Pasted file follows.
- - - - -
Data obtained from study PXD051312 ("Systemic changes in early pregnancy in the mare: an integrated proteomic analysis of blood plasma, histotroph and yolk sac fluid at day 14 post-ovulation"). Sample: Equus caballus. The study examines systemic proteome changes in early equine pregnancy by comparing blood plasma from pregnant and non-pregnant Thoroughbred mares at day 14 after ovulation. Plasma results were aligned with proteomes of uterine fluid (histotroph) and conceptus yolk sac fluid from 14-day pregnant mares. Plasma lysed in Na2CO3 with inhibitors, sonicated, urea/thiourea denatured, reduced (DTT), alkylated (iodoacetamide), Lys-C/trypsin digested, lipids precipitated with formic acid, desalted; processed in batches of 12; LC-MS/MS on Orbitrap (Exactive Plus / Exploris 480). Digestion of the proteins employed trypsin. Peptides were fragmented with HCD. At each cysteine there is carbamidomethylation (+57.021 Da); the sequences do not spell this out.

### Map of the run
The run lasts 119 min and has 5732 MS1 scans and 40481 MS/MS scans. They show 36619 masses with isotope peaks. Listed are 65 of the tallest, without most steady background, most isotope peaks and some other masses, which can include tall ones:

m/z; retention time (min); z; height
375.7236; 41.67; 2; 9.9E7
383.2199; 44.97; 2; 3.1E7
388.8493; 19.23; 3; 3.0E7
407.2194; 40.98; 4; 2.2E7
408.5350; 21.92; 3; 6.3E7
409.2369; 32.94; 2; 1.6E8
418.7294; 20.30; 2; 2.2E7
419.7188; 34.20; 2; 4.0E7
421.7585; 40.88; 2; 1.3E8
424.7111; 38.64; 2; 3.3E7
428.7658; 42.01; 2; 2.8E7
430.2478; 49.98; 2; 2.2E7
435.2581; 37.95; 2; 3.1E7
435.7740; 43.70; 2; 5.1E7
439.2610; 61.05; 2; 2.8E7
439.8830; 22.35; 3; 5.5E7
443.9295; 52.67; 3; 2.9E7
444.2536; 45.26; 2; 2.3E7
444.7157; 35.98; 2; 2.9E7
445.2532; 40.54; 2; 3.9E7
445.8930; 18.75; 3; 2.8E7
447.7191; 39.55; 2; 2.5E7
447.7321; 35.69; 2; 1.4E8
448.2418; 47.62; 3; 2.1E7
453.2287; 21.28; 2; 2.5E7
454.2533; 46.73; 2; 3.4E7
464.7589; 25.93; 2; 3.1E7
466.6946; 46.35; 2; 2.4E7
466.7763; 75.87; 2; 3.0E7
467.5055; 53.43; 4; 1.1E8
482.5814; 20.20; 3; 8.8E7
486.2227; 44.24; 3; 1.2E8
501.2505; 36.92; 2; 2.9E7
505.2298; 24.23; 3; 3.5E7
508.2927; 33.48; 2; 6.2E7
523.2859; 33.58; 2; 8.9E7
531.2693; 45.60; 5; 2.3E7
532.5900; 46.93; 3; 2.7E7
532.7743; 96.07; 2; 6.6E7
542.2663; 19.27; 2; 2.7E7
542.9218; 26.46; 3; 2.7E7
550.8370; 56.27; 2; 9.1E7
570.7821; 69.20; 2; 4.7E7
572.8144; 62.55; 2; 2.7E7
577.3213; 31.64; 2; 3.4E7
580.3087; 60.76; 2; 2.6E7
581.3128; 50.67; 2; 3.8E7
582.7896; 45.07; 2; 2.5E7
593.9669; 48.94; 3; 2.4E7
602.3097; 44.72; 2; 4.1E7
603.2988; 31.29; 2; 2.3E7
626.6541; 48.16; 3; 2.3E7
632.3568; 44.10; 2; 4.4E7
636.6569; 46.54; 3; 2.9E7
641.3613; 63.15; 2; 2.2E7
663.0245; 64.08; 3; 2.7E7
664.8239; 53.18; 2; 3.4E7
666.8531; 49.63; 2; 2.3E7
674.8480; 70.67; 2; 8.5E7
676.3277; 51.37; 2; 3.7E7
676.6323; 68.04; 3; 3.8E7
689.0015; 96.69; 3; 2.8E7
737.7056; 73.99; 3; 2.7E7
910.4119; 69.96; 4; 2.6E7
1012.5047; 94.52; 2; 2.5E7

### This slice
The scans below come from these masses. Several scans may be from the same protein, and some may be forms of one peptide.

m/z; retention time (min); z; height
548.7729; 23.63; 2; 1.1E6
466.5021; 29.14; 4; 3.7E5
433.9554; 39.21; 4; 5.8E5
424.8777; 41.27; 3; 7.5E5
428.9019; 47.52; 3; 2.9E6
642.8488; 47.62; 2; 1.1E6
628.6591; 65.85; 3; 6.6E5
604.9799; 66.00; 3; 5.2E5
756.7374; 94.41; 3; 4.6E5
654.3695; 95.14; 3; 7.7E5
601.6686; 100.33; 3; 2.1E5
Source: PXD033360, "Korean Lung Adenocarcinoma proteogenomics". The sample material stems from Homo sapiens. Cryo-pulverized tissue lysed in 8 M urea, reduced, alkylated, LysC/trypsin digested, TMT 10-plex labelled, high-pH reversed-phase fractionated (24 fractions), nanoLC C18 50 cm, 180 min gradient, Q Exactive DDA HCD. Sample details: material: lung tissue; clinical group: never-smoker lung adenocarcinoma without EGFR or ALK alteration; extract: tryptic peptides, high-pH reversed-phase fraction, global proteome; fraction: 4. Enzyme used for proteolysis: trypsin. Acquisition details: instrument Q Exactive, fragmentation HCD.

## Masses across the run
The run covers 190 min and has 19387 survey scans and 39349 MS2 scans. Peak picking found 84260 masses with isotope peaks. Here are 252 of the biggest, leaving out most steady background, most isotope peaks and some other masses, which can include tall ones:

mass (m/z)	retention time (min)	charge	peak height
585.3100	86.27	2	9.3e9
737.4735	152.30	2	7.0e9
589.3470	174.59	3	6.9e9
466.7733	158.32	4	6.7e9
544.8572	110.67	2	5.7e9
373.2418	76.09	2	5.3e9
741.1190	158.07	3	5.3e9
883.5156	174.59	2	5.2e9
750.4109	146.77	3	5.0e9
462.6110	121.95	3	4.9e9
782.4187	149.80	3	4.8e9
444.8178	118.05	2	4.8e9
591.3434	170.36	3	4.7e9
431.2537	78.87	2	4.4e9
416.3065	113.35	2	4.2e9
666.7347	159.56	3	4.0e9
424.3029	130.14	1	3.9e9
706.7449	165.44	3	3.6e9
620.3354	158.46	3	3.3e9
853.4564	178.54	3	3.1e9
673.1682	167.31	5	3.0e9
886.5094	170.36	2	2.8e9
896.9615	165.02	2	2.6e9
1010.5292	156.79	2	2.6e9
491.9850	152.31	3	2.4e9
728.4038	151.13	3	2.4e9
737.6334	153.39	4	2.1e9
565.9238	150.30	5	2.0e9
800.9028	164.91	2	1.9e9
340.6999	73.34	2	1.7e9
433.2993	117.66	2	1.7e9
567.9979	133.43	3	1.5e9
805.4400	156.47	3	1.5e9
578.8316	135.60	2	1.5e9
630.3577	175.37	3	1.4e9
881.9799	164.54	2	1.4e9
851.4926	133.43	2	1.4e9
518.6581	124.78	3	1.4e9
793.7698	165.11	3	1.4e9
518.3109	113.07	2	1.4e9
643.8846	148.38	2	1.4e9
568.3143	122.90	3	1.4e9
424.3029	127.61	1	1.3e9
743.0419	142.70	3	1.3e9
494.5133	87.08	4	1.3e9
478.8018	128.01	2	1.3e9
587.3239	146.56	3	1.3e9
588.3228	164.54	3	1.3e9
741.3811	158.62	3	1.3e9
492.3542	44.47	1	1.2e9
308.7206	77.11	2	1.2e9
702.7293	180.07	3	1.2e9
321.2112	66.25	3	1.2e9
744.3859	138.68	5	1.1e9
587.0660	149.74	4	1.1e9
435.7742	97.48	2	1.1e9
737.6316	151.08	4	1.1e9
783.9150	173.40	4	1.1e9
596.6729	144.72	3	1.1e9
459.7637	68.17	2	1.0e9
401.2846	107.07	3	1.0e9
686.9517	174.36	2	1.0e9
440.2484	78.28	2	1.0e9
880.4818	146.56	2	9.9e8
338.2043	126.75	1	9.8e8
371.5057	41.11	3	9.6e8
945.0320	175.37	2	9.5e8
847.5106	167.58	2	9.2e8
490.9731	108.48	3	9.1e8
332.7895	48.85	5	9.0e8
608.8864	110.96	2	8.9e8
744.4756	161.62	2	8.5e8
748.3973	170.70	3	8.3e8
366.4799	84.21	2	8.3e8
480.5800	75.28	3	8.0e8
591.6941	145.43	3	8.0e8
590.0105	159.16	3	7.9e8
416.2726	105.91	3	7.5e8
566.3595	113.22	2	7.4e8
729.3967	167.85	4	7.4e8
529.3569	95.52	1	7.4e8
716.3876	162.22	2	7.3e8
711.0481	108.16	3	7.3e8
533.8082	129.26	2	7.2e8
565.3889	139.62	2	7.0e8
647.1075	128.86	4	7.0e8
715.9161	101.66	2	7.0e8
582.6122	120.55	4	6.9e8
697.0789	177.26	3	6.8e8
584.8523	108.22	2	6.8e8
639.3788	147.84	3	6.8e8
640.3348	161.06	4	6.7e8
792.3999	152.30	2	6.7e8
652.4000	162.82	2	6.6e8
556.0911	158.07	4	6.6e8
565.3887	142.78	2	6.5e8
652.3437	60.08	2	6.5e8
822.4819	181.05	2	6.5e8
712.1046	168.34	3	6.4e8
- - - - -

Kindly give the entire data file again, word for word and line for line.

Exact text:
Data obtained from study PXD051312 ("Systemic changes in early pregnancy in the mare: an integrated proteomic analysis of blood plasma, histotroph and yolk sac fluid at day 14 post-ovulation"). Sample: Equus caballus. The study examines systemic proteome changes in early equine pregnancy by comparing blood plasma from pregnant and non-pregnant Thoroughbred mares at day 14 after ovulation. Plasma results were aligned with proteomes of uterine fluid (histotroph) and conceptus yolk sac fluid from 14-day pregnant mares. Plasma lysed in Na2CO3 with inhibitors, sonicated, urea/thiourea denatured, reduced (DTT), alkylated (iodoacetamide), Lys-C/trypsin digested, lipids precipitated with formic acid, desalted; processed in batches of 12; LC-MS/MS on Orbitrap (Exactive Plus / Exploris 480). Digestion of the proteins employed trypsin. Peptides were fragmented with HCD. At each cysteine there is carbamidomethylation (+57.021 Da); the sequences do not spell this out.

### Map of the run
The run lasts 119 min and has 5732 MS1 scans and 40481 MS/MS scans. They show 36619 masses with isotope peaks. Listed are 65 of the tallest, without most steady background, most isotope peaks and some other masses, which can include tall ones:

m/z; retention time (min); z; height
375.7236; 41.67; 2; 9.9E7
383.2199; 44.97; 2; 3.1E7
388.8493; 19.23; 3; 3.0E7
407.2194; 40.98; 4; 2.2E7
408.5350; 21.92; 3; 6.3E7
409.2369; 32.94; 2; 1.6E8
418.7294; 20.30; 2; 2.2E7
419.7188; 34.20; 2; 4.0E7
421.7585; 40.88; 2; 1.3E8
424.7111; 38.64; 2; 3.3E7
428.7658; 42.01; 2; 2.8E7
430.2478; 49.98; 2; 2.2E7
435.2581; 37.95; 2; 3.1E7
435.7740; 43.70; 2; 5.1E7
439.2610; 61.05; 2; 2.8E7
439.8830; 22.35; 3; 5.5E7
443.9295; 52.67; 3; 2.9E7
444.2536; 45.26; 2; 2.3E7
444.7157; 35.98; 2; 2.9E7
445.2532; 40.54; 2; 3.9E7
445.8930; 18.75; 3; 2.8E7
447.7191; 39.55; 2; 2.5E7
447.7321; 35.69; 2; 1.4E8
448.2418; 47.62; 3; 2.1E7
453.2287; 21.28; 2; 2.5E7
454.2533; 46.73; 2; 3.4E7
464.7589; 25.93; 2; 3.1E7
466.6946; 46.35; 2; 2.4E7
466.7763; 75.87; 2; 3.0E7
467.5055; 53.43; 4; 1.1E8
482.5814; 20.20; 3; 8.8E7
486.2227; 44.24; 3; 1.2E8
501.2505; 36.92; 2; 2.9E7
505.2298; 24.23; 3; 3.5E7
508.2927; 33.48; 2; 6.2E7
523.2859; 33.58; 2; 8.9E7
531.2693; 45.60; 5; 2.3E7
532.5900; 46.93; 3; 2.7E7
532.7743; 96.07; 2; 6.6E7
542.2663; 19.27; 2; 2.7E7
542.9218; 26.46; 3; 2.7E7
550.8370; 56.27; 2; 9.1E7
570.7821; 69.20; 2; 4.7E7
572.8144; 62.55; 2; 2.7E7
577.3213; 31.64; 2; 3.4E7
580.3087; 60.76; 2; 2.6E7
581.3128; 50.67; 2; 3.8E7
582.7896; 45.07; 2; 2.5E7
593.9669; 48.94; 3; 2.4E7
602.3097; 44.72; 2; 4.1E7
603.2988; 31.29; 2; 2.3E7
626.6541; 48.16; 3; 2.3E7
632.3568; 44.10; 2; 4.4E7
636.6569; 46.54; 3; 2.9E7
641.3613; 63.15; 2; 2.2E7
663.0245; 64.08; 3; 2.7E7
664.8239; 53.18; 2; 3.4E7
666.8531; 49.63; 2; 2.3E7
674.8480; 70.67; 2; 8.5E7
676.3277; 51.37; 2; 3.7E7
676.6323; 68.04; 3; 3.8E7
689.0015; 96.69; 3; 2.8E7
737.7056; 73.99; 3; 2.7E7
910.4119; 69.96; 4; 2.6E7
1012.5047; 94.52; 2; 2.5E7

### This slice
The scans below come from these masses. Several scans may be from the same protein, and some may be forms of one peptide.

m/z; retention time (min); z; height
548.7729; 23.63; 2; 1.1E6
466.5021; 29.14; 4; 3.7E5
433.9554; 39.21; 4; 5.8E5
424.8777; 41.27; 3; 7.5E5
428.9019; 47.52; 3; 2.9E6
642.8488; 47.62; 2; 1.1E6
628.6591; 65.85; 3; 6.6E5
604.9799; 66.00; 3; 5.2E5
756.7374; 94.41; 3; 4.6E5
654.3695; 95.14; 3; 7.7E5
601.6686; 100.33; 3; 2.1E5
Source: PXD033360, "Korean Lung Adenocarcinoma proteogenomics". The sample material stems from Homo sapiens. Cryo-pulverized tissue lysed in 8 M urea, reduced, alkylated, LysC/trypsin digested, TMT 10-plex labelled, high-pH reversed-phase fractionated (24 fractions), nanoLC C18 50 cm, 180 min gradient, Q Exactive DDA HCD. Sample details: material: lung tissue; clinical group: never-smoker lung adenocarcinoma without EGFR or ALK alteration; extract: tryptic peptides, high-pH reversed-phase fraction, global proteome; fraction: 4. Enzyme used for proteolysis: trypsin. Acquisition details: instrument Q Exactive, fragmentation HCD.

## Masses across the run
The run covers 190 min and has 19387 survey scans and 39349 MS2 scans. Peak picking found 84260 masses with isotope peaks. Here are 252 of the biggest, leaving out most steady background, most isotope peaks and some other masses, which can include tall ones:

mass (m/z)	retention time (min)	charge	peak height
585.3100	86.27	2	9.3e9
737.4735	152.30	2	7.0e9
589.3470	174.59	3	6.9e9
466.7733	158.32	4	6.7e9
544.8572	110.67	2	5.7e9
373.2418	76.09	2	5.3e9
741.1190	158.07	3	5.3e9
883.5156	174.59	2	5.2e9
750.4109	146.77	3	5.0e9
462.6110	121.95	3	4.9e9
782.4187	149.80	3	4.8e9
444.8178	118.05	2	4.8e9
591.3434	170.36	3	4.7e9
431.2537	78.87	2	4.4e9
416.3065	113.35	2	4.2e9
666.7347	159.56	3	4.0e9
424.3029	130.14	1	3.9e9
706.7449	165.44	3	3.6e9
620.3354	158.46	3	3.3e9
853.4564	178.54	3	3.1e9
673.1682	167.31	5	3.0e9
886.5094	170.36	2	2.8e9
896.9615	165.02	2	2.6e9
1010.5292	156.79	2	2.6e9
491.9850	152.31	3	2.4e9
728.4038	151.13	3	2.4e9
737.6334	153.39	4	2.1e9
565.9238	150.30	5	2.0e9
800.9028	164.91	2	1.9e9
340.6999	73.34	2	1.7e9
433.2993	117.66	2	1.7e9
567.9979	133.43	3	1.5e9
805.4400	156.47	3	1.5e9
578.8316	135.60	2	1.5e9
630.3577	175.37	3	1.4e9
881.9799	164.54	2	1.4e9
851.4926	133.43	2	1.4e9
518.6581	124.78	3	1.4e9
793.7698	165.11	3	1.4e9
518.3109	113.07	2	1.4e9
643.8846	148.38	2	1.4e9
568.3143	122.90	3	1.4e9
424.3029	127.61	1	1.3e9
743.0419	142.70	3	1.3e9
494.5133	87.08	4	1.3e9
478.8018	128.01	2	1.3e9
587.3239	146.56	3	1.3e9
588.3228	164.54	3	1.3e9
741.3811	158.62	3	1.3e9
492.3542	44.47	1	1.2e9
308.7206	77.11	2	1.2e9
702.7293	180.07	3	1.2e9
321.2112	66.25	3	1.2e9
744.3859	138.68	5	1.1e9
587.0660	149.74	4	1.1e9
435.7742	97.48	2	1.1e9
737.6316	151.08	4	1.1e9
783.9150	173.40	4	1.1e9
596.6729	144.72	3	1.1e9
459.7637	68.17	2	1.0e9
401.2846	107.07	3	1.0e9
686.9517	174.36	2	1.0e9
440.2484	78.28	2	1.0e9
880.4818	146.56	2	9.9e8
338.2043	126.75	1	9.8e8
371.5057	41.11	3	9.6e8
945.0320	175.37	2	9.5e8
847.5106	167.58	2	9.2e8
490.9731	108.48	3	9.1e8
332.7895	48.85	5	9.0e8
608.8864	110.96	2	8.9e8
744.4756	161.62	2	8.5e8
748.3973	170.70	3	8.3e8
366.4799	84.21	2	8.3e8
480.5800	75.28	3	8.0e8
591.6941	145.43	3	8.0e8
590.0105	159.16	3	7.9e8
416.2726	105.91	3	7.5e8
566.3595	113.22	2	7.4e8
729.3967	167.85	4	7.4e8
529.3569	95.52	1	7.4e8
716.3876	162.22	2	7.3e8
711.0481	108.16	3	7.3e8
533.8082	129.26	2	7.2e8
565.3889	139.62	2	7.0e8
647.1075	128.86	4	7.0e8
715.9161	101.66	2	7.0e8
582.6122	120.55	4	6.9e8
697.0789	177.26	3	6.8e8
584.8523	108.22	2	6.8e8
639.3788	147.84	3	6.8e8
640.3348	161.06	4	6.7e8
792.3999	152.30	2	6.7e8
652.4000	162.82	2	6.6e8
556.0911	158.07	4	6.6e8
565.3887	142.78	2	6.5e8
652.3437	60.08	2	6.5e8
822.4819	181.05	2	6.5e8
712.1046	168.34	3	6.4e8